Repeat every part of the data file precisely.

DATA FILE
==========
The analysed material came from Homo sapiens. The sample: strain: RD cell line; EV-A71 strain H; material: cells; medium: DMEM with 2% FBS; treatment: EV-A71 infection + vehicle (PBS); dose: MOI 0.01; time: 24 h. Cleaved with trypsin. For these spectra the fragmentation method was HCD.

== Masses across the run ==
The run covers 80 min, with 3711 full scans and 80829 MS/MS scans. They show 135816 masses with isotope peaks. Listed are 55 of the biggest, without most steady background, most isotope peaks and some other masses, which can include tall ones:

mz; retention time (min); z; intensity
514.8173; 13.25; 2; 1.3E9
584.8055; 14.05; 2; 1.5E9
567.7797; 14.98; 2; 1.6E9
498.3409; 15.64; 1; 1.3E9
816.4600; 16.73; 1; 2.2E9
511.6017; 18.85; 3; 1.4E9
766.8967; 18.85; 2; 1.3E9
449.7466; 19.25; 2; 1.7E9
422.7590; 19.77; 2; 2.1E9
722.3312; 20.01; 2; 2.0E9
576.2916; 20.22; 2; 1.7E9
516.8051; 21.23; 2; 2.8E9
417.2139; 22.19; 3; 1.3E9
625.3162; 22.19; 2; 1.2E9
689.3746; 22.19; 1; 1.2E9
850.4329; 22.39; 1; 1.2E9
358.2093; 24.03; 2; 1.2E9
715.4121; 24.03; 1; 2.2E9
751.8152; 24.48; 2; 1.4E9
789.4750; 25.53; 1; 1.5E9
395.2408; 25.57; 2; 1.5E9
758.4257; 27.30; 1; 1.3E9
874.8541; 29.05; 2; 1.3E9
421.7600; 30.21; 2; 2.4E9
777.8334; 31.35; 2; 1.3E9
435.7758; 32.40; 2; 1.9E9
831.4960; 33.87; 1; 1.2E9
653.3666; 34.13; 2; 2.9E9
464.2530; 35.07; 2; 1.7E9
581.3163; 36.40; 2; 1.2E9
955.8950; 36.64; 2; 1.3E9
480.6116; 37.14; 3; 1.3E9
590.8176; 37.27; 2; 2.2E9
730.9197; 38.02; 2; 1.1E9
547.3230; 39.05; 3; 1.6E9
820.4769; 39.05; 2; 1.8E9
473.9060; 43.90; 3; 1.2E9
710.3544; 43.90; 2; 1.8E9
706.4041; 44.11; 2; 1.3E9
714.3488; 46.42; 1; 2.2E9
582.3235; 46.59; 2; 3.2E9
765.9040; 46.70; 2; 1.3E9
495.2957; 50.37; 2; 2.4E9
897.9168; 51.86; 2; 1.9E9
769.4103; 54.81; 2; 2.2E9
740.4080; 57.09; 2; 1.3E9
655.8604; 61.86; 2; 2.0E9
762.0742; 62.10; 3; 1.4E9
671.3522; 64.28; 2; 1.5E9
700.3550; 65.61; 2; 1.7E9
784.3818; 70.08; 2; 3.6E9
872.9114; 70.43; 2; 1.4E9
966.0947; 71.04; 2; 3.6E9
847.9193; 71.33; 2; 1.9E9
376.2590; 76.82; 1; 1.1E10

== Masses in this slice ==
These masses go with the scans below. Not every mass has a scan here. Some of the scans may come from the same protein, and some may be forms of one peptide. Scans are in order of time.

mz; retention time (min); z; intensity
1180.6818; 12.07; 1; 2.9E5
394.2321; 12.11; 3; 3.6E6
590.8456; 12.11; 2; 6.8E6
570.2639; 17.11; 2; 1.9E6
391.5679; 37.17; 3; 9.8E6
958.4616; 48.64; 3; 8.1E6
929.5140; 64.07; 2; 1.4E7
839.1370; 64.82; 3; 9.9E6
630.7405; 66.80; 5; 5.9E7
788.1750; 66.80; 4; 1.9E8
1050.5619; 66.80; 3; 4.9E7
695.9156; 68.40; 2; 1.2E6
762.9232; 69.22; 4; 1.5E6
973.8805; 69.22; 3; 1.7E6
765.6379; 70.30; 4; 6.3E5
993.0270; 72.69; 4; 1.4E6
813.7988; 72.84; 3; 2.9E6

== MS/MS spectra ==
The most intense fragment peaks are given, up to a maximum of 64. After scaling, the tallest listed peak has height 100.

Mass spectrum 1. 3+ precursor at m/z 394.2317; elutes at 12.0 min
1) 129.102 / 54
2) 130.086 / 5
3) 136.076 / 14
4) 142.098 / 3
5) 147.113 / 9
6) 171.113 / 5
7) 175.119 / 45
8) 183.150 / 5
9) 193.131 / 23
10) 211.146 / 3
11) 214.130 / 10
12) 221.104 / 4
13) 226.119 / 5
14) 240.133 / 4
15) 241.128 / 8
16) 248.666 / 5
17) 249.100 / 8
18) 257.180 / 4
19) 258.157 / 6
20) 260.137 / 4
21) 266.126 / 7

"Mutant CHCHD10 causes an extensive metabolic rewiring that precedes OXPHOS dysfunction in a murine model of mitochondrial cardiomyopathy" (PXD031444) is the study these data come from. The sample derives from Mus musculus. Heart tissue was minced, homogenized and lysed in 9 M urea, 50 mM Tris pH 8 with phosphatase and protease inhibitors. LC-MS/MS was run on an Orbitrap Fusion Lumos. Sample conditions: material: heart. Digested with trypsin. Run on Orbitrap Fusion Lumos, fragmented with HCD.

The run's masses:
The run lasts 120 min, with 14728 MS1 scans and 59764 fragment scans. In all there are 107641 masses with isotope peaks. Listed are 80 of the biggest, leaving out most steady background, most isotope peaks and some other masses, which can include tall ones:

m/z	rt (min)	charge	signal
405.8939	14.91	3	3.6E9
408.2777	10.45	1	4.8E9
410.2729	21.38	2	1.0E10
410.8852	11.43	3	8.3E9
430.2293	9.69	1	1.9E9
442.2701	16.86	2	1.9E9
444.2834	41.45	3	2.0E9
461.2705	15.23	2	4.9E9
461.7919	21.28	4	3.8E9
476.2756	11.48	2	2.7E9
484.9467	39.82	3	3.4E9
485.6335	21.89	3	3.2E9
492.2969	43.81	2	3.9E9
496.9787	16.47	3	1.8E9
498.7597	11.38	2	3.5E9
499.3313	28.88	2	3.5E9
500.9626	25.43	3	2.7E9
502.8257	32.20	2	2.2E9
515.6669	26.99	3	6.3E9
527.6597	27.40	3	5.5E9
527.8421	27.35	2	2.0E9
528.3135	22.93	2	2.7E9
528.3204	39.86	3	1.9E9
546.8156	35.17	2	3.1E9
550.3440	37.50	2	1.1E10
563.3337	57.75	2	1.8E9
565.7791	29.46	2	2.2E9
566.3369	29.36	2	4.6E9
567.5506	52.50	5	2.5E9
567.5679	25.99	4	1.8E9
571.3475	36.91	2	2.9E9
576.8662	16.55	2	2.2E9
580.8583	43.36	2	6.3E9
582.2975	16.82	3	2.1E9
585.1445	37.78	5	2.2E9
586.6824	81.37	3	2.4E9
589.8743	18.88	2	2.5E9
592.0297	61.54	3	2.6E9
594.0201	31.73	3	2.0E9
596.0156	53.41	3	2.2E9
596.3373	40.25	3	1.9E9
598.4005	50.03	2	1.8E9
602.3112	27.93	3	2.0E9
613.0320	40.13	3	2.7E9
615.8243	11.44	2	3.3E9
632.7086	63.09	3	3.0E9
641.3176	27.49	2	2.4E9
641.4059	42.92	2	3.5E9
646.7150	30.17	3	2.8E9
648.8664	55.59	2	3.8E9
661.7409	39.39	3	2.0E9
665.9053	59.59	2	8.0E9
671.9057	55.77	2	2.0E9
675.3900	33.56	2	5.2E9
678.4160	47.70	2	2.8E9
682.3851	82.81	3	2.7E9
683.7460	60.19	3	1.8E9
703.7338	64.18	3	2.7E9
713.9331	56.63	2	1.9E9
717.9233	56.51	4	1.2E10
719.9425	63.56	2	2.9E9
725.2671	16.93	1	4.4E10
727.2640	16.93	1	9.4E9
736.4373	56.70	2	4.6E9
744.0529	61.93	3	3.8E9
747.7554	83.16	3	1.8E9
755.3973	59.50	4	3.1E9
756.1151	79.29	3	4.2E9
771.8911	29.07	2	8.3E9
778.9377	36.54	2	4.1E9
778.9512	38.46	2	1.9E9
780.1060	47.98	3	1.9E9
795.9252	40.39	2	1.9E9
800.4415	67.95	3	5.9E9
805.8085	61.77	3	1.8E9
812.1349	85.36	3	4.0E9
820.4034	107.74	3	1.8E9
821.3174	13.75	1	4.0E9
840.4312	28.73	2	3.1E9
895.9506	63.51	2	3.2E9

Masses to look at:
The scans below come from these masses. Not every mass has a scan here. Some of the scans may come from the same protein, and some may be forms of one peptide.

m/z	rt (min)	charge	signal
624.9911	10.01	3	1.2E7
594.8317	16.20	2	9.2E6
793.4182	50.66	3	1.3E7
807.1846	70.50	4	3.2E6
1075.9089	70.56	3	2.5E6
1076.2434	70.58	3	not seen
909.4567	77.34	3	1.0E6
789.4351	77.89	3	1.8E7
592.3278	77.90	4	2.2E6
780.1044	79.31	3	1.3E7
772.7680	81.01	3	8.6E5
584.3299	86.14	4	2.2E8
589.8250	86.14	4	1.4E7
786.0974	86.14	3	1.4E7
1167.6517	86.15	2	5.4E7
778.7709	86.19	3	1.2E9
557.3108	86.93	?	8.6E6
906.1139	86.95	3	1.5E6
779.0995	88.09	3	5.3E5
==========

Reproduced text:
The analysed material came from Homo sapiens. The sample: strain: RD cell line; EV-A71 strain H; material: cells; medium: DMEM with 2% FBS; treatment: EV-A71 infection + vehicle (PBS); dose: MOI 0.01; time: 24 h. Cleaved with trypsin. For these spectra the fragmentation method was HCD.

== Masses across the run ==
The run covers 80 min, with 3711 full scans and 80829 MS/MS scans. They show 135816 masses with isotope peaks. Listed are 55 of the biggest, without most steady background, most isotope peaks and some other masses, which can include tall ones:

mz; retention time (min); z; intensity
514.8173; 13.25; 2; 1.3E9
584.8055; 14.05; 2; 1.5E9
567.7797; 14.98; 2; 1.6E9
498.3409; 15.64; 1; 1.3E9
816.4600; 16.73; 1; 2.2E9
511.6017; 18.85; 3; 1.4E9
766.8967; 18.85; 2; 1.3E9
449.7466; 19.25; 2; 1.7E9
422.7590; 19.77; 2; 2.1E9
722.3312; 20.01; 2; 2.0E9
576.2916; 20.22; 2; 1.7E9
516.8051; 21.23; 2; 2.8E9
417.2139; 22.19; 3; 1.3E9
625.3162; 22.19; 2; 1.2E9
689.3746; 22.19; 1; 1.2E9
850.4329; 22.39; 1; 1.2E9
358.2093; 24.03; 2; 1.2E9
715.4121; 24.03; 1; 2.2E9
751.8152; 24.48; 2; 1.4E9
789.4750; 25.53; 1; 1.5E9
395.2408; 25.57; 2; 1.5E9
758.4257; 27.30; 1; 1.3E9
874.8541; 29.05; 2; 1.3E9
421.7600; 30.21; 2; 2.4E9
777.8334; 31.35; 2; 1.3E9
435.7758; 32.40; 2; 1.9E9
831.4960; 33.87; 1; 1.2E9
653.3666; 34.13; 2; 2.9E9
464.2530; 35.07; 2; 1.7E9
581.3163; 36.40; 2; 1.2E9
955.8950; 36.64; 2; 1.3E9
480.6116; 37.14; 3; 1.3E9
590.8176; 37.27; 2; 2.2E9
730.9197; 38.02; 2; 1.1E9
547.3230; 39.05; 3; 1.6E9
820.4769; 39.05; 2; 1.8E9
473.9060; 43.90; 3; 1.2E9
710.3544; 43.90; 2; 1.8E9
706.4041; 44.11; 2; 1.3E9
714.3488; 46.42; 1; 2.2E9
582.3235; 46.59; 2; 3.2E9
765.9040; 46.70; 2; 1.3E9
495.2957; 50.37; 2; 2.4E9
897.9168; 51.86; 2; 1.9E9
769.4103; 54.81; 2; 2.2E9
740.4080; 57.09; 2; 1.3E9
655.8604; 61.86; 2; 2.0E9
762.0742; 62.10; 3; 1.4E9
671.3522; 64.28; 2; 1.5E9
700.3550; 65.61; 2; 1.7E9
784.3818; 70.08; 2; 3.6E9
872.9114; 70.43; 2; 1.4E9
966.0947; 71.04; 2; 3.6E9
847.9193; 71.33; 2; 1.9E9
376.2590; 76.82; 1; 1.1E10

== Masses in this slice ==
These masses go with the scans below. Not every mass has a scan here. Some of the scans may come from the same protein, and some may be forms of one peptide. Scans are in order of time.

mz; retention time (min); z; intensity
1180.6818; 12.07; 1; 2.9E5
394.2321; 12.11; 3; 3.6E6
590.8456; 12.11; 2; 6.8E6
570.2639; 17.11; 2; 1.9E6
391.5679; 37.17; 3; 9.8E6
958.4616; 48.64; 3; 8.1E6
929.5140; 64.07; 2; 1.4E7
839.1370; 64.82; 3; 9.9E6
630.7405; 66.80; 5; 5.9E7
788.1750; 66.80; 4; 1.9E8
1050.5619; 66.80; 3; 4.9E7
695.9156; 68.40; 2; 1.2E6
762.9232; 69.22; 4; 1.5E6
973.8805; 69.22; 3; 1.7E6
765.6379; 70.30; 4; 6.3E5
993.0270; 72.69; 4; 1.4E6
813.7988; 72.84; 3; 2.9E6

== MS/MS spectra ==
The most intense fragment peaks are given, up to a maximum of 64. After scaling, the tallest listed peak has height 100.

Mass spectrum 1. 3+ precursor at m/z 394.2317; elutes at 12.0 min
1) 129.102 / 54
2) 130.086 / 5
3) 136.076 / 14
4) 142.098 / 3
5) 147.113 / 9
6) 171.113 / 5
7) 175.119 / 45
8) 183.150 / 5
9) 193.131 / 23
10) 211.146 / 3
11) 214.130 / 10
12) 221.104 / 4
13) 226.119 / 5
14) 240.133 / 4
15) 241.128 / 8
16) 248.666 / 5
17) 249.100 / 8
18) 257.180 / 4
19) 258.157 / 6
20) 260.137 / 4
21) 266.126 / 7

"Mutant CHCHD10 causes an extensive metabolic rewiring that precedes OXPHOS dysfunction in a murine model of mitochondrial cardiomyopathy" (PXD031444) is the study these data come from. The sample derives from Mus musculus. Heart tissue was minced, homogenized and lysed in 9 M urea, 50 mM Tris pH 8 with phosphatase and protease inhibitors. LC-MS/MS was run on an Orbitrap Fusion Lumos. Sample conditions: material: heart. Digested with trypsin. Run on Orbitrap Fusion Lumos, fragmented with HCD.

The run's masses:
The run lasts 120 min, with 14728 MS1 scans and 59764 fragment scans. In all there are 107641 masses with isotope peaks. Listed are 80 of the biggest, leaving out most steady background, most isotope peaks and some other masses, which can include tall ones:

m/z	rt (min)	charge	signal
405.8939	14.91	3	3.6E9
408.2777	10.45	1	4.8E9
410.2729	21.38	2	1.0E10
410.8852	11.43	3	8.3E9
430.2293	9.69	1	1.9E9
442.2701	16.86	2	1.9E9
444.2834	41.45	3	2.0E9
461.2705	15.23	2	4.9E9
461.7919	21.28	4	3.8E9
476.2756	11.48	2	2.7E9
484.9467	39.82	3	3.4E9
485.6335	21.89	3	3.2E9
492.2969	43.81	2	3.9E9
496.9787	16.47	3	1.8E9
498.7597	11.38	2	3.5E9
499.3313	28.88	2	3.5E9
500.9626	25.43	3	2.7E9
502.8257	32.20	2	2.2E9
515.6669	26.99	3	6.3E9
527.6597	27.40	3	5.5E9
527.8421	27.35	2	2.0E9
528.3135	22.93	2	2.7E9
528.3204	39.86	3	1.9E9
546.8156	35.17	2	3.1E9
550.3440	37.50	2	1.1E10
563.3337	57.75	2	1.8E9
565.7791	29.46	2	2.2E9
566.3369	29.36	2	4.6E9
567.5506	52.50	5	2.5E9
567.5679	25.99	4	1.8E9
571.3475	36.91	2	2.9E9
576.8662	16.55	2	2.2E9
580.8583	43.36	2	6.3E9
582.2975	16.82	3	2.1E9
585.1445	37.78	5	2.2E9
586.6824	81.37	3	2.4E9
589.8743	18.88	2	2.5E9
592.0297	61.54	3	2.6E9
594.0201	31.73	3	2.0E9
596.0156	53.41	3	2.2E9
596.3373	40.25	3	1.9E9
598.4005	50.03	2	1.8E9
602.3112	27.93	3	2.0E9
613.0320	40.13	3	2.7E9
615.8243	11.44	2	3.3E9
632.7086	63.09	3	3.0E9
641.3176	27.49	2	2.4E9
641.4059	42.92	2	3.5E9
646.7150	30.17	3	2.8E9
648.8664	55.59	2	3.8E9
661.7409	39.39	3	2.0E9
665.9053	59.59	2	8.0E9
671.9057	55.77	2	2.0E9
675.3900	33.56	2	5.2E9
678.4160	47.70	2	2.8E9
682.3851	82.81	3	2.7E9
683.7460	60.19	3	1.8E9
703.7338	64.18	3	2.7E9
713.9331	56.63	2	1.9E9
717.9233	56.51	4	1.2E10
719.9425	63.56	2	2.9E9
725.2671	16.93	1	4.4E10
727.2640	16.93	1	9.4E9
736.4373	56.70	2	4.6E9
744.0529	61.93	3	3.8E9
747.7554	83.16	3	1.8E9
755.3973	59.50	4	3.1E9
756.1151	79.29	3	4.2E9
771.8911	29.07	2	8.3E9
778.9377	36.54	2	4.1E9
778.9512	38.46	2	1.9E9
780.1060	47.98	3	1.9E9
795.9252	40.39	2	1.9E9
800.4415	67.95	3	5.9E9
805.8085	61.77	3	1.8E9
812.1349	85.36	3	4.0E9
820.4034	107.74	3	1.8E9
821.3174	13.75	1	4.0E9
840.4312	28.73	2	3.1E9
895.9506	63.51	2	3.2E9

Masses to look at:
The scans below come from these masses. Not every mass has a scan here. Some of the scans may come from the same protein, and some may be forms of one peptide.

m/z	rt (min)	charge	signal
624.9911	10.01	3	1.2E7
594.8317	16.20	2	9.2E6
793.4182	50.66	3	1.3E7
807.1846	70.50	4	3.2E6
1075.9089	70.56	3	2.5E6
1076.2434	70.58	3	not seen
909.4567	77.34	3	1.0E6
789.4351	77.89	3	1.8E7
592.3278	77.90	4	2.2E6
780.1044	79.31	3	1.3E7
772.7680	81.01	3	8.6E5
584.3299	86.14	4	2.2E8
589.8250	86.14	4	1.4E7
786.0974	86.14	3	1.4E7
1167.6517	86.15	2	5.4E7
778.7709	86.19	3	1.2E9
557.3108	86.93	?	8.6E6
906.1139	86.95	3	1.5E6
779.0995	88.09	3	5.3E5